The real question is one of originality outside the context of time. I could go to a Baptist Church and the choir could bring tears to my eyes, not for their innovation but the emotion they give me. Any artist who can do that is definitely worth following.

loltdubs5 karma

Thank you so much for answering my questions! Your answers have really inspired me to think of different ways to approach music and art, as well as the ability to communicate through this medium.

ArchieShepp6 karma

Thank you and good luck!

ambivalentanglican6 karma

Who do you think is the most socially relevant artist in music today? Who is doing the most good with their music?

ArchieShepp13 karma

Hello, For me I would save Public Enemy.

They're visibly and tangibly in touch with social issues and they try to consciously express some social/political idea in a lot of their songs. You could say the same of KRS-One as well!

Very few jazz performers take any political stance these days, and very few ever did! Miles Davis challenged the social scene which was racist in the day. Louis Armstrong was appreciated because the whites saw some subservient attitude and he has been criticized by black people and people weren't clear until the 1950's when he contested against Governor Faubus!

mof09125 karma

Hi Mr. Shepp, thanks so much for doing this. Mama Too Tight is one of my all time favorite albums.

  1. Who are some of your favorite drummers?

  2. What advice would you give a young drummer?

  3. Can you tell us about the Ascension sessions? What musical directions were given? Any other stories about that date?

ArchieShepp11 karma

Hello there! 1. I would have to say Art Blakey, Roy Haynes, Max Roach, Sam Woodyard, Big Cid Catlett, Kenny Clark, Baby Dodds, Cozy Cole, Elvin Jones among others!! 2. For a young drummer, you should practice hard and listen to all the music you can, no matter what musical idiom - from classical, to polkas, to indian music, to traditional korean music and work hard. Hope for the best and you will be fine!! 3. John had written out some notes, and after each soloists he would play an interlude based on the chord. The soloists were playing free and that's what he wanted - the sound of freedom of something controlled, that's why he wrote the chords down himself to have a fulcrum around which everything evolved.

SpartanerMcGee4 karma

Thank you for doing this AMA! Growing up , who was your biggest musical influence?

ArchieShepp13 karma

Hello, growing up I would have to say the biggest musical influences were my father who played the banjo and my mother who sang a lot at home as well. The black community was also very important to me as a child.

bobbybrownjazz4 karma

How did you meet Coltrane?

ArchieShepp15 karma


I met John Coltrane a few years before the Love Supreme. I heard him in the club "The Five Spot" when he was there with the Thelonious Monk. One night I had the courage to ask if he would give me some lessons. John was a very kind man and he wrote his address down for me and I was at his home the next morning at 10 o'clock! He was still asleep, and at about 1 o'clock he got up and I got to meet him in his living room. He went right to the saxophone and I was really impressed to see how large his arms was until I saw the weights in the corner of the living room!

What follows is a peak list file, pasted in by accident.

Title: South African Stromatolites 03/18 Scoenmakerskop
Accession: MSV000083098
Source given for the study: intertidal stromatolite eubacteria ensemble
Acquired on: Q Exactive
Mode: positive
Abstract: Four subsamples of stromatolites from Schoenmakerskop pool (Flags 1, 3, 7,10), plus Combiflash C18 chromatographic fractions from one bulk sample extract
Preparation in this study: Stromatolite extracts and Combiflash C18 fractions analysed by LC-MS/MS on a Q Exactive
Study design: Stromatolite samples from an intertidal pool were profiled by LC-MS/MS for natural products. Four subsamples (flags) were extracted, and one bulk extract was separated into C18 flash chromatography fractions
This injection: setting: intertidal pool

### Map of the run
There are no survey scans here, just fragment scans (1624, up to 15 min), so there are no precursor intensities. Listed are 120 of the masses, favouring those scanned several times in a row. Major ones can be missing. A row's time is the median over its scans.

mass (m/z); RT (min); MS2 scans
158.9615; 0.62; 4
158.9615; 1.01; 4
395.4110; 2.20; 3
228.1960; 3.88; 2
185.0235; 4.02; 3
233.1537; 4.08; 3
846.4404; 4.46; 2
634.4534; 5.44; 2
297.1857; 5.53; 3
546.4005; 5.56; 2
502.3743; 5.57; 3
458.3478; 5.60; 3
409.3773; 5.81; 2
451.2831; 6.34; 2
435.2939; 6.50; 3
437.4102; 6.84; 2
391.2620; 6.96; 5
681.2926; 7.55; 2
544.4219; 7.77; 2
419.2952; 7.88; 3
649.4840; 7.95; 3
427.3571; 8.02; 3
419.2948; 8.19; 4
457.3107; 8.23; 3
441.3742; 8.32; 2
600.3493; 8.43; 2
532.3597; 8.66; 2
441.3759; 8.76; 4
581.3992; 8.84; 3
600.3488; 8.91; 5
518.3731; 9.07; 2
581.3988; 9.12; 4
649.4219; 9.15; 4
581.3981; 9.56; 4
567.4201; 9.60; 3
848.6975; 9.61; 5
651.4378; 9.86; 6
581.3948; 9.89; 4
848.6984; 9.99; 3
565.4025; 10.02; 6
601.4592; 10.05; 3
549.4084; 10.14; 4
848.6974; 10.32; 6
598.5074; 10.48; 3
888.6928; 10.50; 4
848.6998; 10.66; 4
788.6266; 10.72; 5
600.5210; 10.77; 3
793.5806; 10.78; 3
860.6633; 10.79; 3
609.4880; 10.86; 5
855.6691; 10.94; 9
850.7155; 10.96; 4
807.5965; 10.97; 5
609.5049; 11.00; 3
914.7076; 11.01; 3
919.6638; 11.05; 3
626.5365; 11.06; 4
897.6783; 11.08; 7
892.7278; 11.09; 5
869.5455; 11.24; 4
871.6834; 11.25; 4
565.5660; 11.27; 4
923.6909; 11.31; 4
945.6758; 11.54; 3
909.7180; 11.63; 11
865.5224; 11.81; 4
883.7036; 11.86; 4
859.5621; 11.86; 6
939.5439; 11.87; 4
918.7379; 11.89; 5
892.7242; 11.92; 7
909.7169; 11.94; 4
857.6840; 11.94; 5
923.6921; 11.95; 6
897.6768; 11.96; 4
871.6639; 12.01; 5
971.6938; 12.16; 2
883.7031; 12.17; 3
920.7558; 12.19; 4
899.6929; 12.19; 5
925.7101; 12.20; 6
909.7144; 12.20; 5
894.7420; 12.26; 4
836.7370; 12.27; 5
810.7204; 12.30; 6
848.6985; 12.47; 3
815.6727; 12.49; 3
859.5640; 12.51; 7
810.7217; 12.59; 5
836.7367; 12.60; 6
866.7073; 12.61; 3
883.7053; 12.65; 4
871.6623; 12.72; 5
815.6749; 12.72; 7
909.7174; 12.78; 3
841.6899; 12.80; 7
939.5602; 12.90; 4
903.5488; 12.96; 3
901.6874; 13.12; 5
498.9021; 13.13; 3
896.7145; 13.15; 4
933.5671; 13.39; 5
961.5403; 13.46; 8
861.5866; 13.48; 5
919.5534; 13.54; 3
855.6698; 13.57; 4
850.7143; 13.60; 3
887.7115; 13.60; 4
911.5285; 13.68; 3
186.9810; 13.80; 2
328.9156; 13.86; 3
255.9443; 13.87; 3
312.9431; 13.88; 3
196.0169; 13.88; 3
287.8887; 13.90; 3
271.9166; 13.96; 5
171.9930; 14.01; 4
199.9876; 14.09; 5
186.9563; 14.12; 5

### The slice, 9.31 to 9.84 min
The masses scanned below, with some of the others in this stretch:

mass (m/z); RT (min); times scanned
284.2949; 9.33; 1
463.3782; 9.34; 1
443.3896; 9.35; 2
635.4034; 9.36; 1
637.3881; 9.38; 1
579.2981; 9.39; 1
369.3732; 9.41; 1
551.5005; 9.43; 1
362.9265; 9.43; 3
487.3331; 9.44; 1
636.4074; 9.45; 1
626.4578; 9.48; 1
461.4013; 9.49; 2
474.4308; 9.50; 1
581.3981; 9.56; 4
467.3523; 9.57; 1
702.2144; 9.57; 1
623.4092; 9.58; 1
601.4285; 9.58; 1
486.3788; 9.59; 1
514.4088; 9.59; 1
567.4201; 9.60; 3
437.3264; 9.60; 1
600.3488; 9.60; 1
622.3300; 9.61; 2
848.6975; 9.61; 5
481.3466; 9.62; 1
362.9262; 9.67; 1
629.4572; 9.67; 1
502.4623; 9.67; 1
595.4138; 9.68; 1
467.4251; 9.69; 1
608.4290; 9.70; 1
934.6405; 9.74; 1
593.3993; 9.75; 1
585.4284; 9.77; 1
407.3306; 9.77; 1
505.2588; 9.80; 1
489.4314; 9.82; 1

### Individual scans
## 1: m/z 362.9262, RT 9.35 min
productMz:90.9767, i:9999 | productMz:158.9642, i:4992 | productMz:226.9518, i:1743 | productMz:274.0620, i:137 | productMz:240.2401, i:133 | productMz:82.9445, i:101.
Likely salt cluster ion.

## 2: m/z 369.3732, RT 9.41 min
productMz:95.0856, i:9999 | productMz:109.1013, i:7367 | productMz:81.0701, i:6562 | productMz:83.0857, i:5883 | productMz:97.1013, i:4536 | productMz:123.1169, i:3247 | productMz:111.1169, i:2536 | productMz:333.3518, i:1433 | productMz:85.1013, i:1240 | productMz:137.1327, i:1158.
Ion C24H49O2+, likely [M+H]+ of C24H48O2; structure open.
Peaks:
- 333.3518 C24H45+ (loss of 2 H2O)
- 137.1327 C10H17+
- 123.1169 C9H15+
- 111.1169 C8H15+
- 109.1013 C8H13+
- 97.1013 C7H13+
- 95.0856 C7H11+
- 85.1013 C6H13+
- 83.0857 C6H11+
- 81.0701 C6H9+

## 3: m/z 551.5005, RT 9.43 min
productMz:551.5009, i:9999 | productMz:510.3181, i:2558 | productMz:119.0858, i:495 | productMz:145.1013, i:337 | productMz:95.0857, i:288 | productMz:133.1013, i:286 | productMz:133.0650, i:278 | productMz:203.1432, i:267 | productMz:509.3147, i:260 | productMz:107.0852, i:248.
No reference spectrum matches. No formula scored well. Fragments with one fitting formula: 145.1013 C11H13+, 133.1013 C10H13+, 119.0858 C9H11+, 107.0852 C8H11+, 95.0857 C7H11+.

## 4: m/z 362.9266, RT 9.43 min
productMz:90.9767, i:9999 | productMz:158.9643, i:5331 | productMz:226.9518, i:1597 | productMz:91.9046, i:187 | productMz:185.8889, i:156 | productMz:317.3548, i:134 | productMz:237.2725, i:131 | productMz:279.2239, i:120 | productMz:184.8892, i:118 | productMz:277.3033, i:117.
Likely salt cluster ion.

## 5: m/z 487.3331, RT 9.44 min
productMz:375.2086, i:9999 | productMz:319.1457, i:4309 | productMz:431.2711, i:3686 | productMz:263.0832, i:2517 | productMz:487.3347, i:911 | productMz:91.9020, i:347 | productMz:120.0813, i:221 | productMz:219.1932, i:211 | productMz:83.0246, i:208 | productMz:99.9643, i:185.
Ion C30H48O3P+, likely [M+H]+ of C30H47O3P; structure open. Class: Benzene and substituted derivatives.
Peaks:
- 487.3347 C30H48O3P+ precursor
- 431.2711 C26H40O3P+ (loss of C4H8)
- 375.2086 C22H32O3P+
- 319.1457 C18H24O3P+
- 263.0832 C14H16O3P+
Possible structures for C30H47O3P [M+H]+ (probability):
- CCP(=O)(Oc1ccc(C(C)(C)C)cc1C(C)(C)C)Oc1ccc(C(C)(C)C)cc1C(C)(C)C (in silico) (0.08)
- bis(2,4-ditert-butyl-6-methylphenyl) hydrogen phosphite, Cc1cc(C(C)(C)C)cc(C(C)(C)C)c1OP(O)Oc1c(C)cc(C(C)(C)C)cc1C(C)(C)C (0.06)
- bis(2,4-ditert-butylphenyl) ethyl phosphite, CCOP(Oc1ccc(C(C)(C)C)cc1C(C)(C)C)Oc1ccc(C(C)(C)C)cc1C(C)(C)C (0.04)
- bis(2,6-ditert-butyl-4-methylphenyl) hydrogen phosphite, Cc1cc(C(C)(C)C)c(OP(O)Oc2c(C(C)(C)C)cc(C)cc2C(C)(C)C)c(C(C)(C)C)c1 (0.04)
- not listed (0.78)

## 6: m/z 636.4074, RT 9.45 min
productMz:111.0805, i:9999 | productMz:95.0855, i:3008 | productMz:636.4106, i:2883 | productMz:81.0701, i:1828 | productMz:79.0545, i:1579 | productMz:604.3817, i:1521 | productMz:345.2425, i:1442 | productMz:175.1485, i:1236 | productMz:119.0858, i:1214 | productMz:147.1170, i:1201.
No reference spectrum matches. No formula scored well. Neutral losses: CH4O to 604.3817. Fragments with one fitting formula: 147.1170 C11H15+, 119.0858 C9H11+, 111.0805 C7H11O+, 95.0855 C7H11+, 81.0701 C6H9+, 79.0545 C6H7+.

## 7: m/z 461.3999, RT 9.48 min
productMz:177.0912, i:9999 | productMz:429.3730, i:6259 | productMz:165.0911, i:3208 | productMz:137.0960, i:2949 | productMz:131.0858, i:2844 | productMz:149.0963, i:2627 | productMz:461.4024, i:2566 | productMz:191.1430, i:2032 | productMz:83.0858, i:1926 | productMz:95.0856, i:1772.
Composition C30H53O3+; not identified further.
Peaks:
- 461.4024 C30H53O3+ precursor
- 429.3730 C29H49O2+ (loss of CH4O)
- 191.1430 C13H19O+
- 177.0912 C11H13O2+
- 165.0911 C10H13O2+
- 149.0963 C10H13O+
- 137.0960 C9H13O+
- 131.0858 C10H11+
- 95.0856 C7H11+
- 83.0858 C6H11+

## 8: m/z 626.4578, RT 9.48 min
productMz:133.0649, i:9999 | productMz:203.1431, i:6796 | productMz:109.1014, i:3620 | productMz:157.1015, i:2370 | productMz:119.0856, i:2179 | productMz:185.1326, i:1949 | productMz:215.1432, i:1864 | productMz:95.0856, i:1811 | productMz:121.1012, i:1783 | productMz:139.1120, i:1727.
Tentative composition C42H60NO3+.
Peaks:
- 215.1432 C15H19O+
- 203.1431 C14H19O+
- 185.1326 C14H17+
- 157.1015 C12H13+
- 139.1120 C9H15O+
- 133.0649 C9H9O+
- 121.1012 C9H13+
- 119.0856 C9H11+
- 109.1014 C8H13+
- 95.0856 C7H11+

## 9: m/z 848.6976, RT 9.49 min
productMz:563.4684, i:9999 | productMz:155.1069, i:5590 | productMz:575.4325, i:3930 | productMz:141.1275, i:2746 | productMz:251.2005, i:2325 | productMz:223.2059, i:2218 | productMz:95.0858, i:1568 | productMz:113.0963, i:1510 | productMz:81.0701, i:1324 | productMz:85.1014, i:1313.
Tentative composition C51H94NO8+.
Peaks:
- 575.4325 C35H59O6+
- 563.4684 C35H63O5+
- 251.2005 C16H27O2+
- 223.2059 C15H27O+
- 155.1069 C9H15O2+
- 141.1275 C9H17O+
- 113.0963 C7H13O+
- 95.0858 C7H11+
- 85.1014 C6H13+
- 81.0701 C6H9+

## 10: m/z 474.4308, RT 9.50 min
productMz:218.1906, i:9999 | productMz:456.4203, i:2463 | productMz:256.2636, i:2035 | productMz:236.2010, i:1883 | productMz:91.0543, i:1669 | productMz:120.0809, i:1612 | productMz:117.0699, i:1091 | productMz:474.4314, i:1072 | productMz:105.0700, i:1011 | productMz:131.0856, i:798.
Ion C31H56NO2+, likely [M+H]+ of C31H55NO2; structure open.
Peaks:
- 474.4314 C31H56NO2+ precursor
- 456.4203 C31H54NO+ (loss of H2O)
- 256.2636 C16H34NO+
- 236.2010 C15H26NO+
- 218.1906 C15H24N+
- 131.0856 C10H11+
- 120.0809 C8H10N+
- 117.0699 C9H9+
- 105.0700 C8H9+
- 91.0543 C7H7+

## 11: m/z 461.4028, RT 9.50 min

He practiced relentlessly, he started to play for 10 minutes - it was really quite impressive to hear him!

Giant Steps is an improvisation based on range of minor thirds and fourths - he actually broke the mold in his harmonic approach to improvising and to that extent he evolved beyond Charlie Parker.

What a great artist!

bobbybrownjazz3 karma

thank you so much!

ArchieShepp6 karma

No problem!

BlakeC933 karma


ArchieShepp7 karma

Hello, I would have to say I consider ignorance and lack of educational opportunities as huge injustices. Everywhere, the wealthier are getting wealthier and the poor and getting poorer. Today's world faces big economic problems, governments seem to spend a lot of money on wars abroad and not concentrating on social day to day issues.

WingAndDing3 karma

What's your favorite big band? Another question: Through your eyes and experience, how has music (particularly jazz) transformed throughout time?

ArchieShepp12 karma

Hello, I've followed several big bands such as the Ellington Orchestra, Jimmy Lunceford (one of the great big bands in the 40's).

Music has evolved now, and successful jazz artists are making a lot more money than in my time. The capital ethic has really taken route, as Jazz has been marketed over time - but it is not to say the new generation is any weaker, there's some great virtuosos, but many of them are less original than in the 60's.

grant03 karma

What, for you, has been the best moment of your career so far? Was there one show where you felt "on top of the world"?

This might be a tough one: Which of your albums is your favourite? If there was one that would still be listened to in 300 years, which one do you hope it is?

ArchieShepp8 karma

Hello! As a young man, playing in different places around the world was very impressive, for example Japan at the Koseinenkin Hall - partly because everything was new to me. I imagine that comes through in the music as well

In 1967 when I played in England, it was a very impressive moment for me because it was my first big tour in Europe with the Newport Festival. It was well produced and my reputation now is based on my time then. The people who produced that festival are still the most important "Jazz Entrepreneurs" in Europe.

One of the most exciting times was when I played with Duke Ellington - I felt like I was on top of the world, a little scared maybe but a great experience!

ArchieShepp5 karma

I always look at my albums like looking at my children. I always try to do my best! So I would not choose one, it would be like choosing your favorite child!

BenoitC813 karma

Hey Archie - How was the jazz scene back in the 1950s & 1960s when you first started out?

ArchieShepp9 karma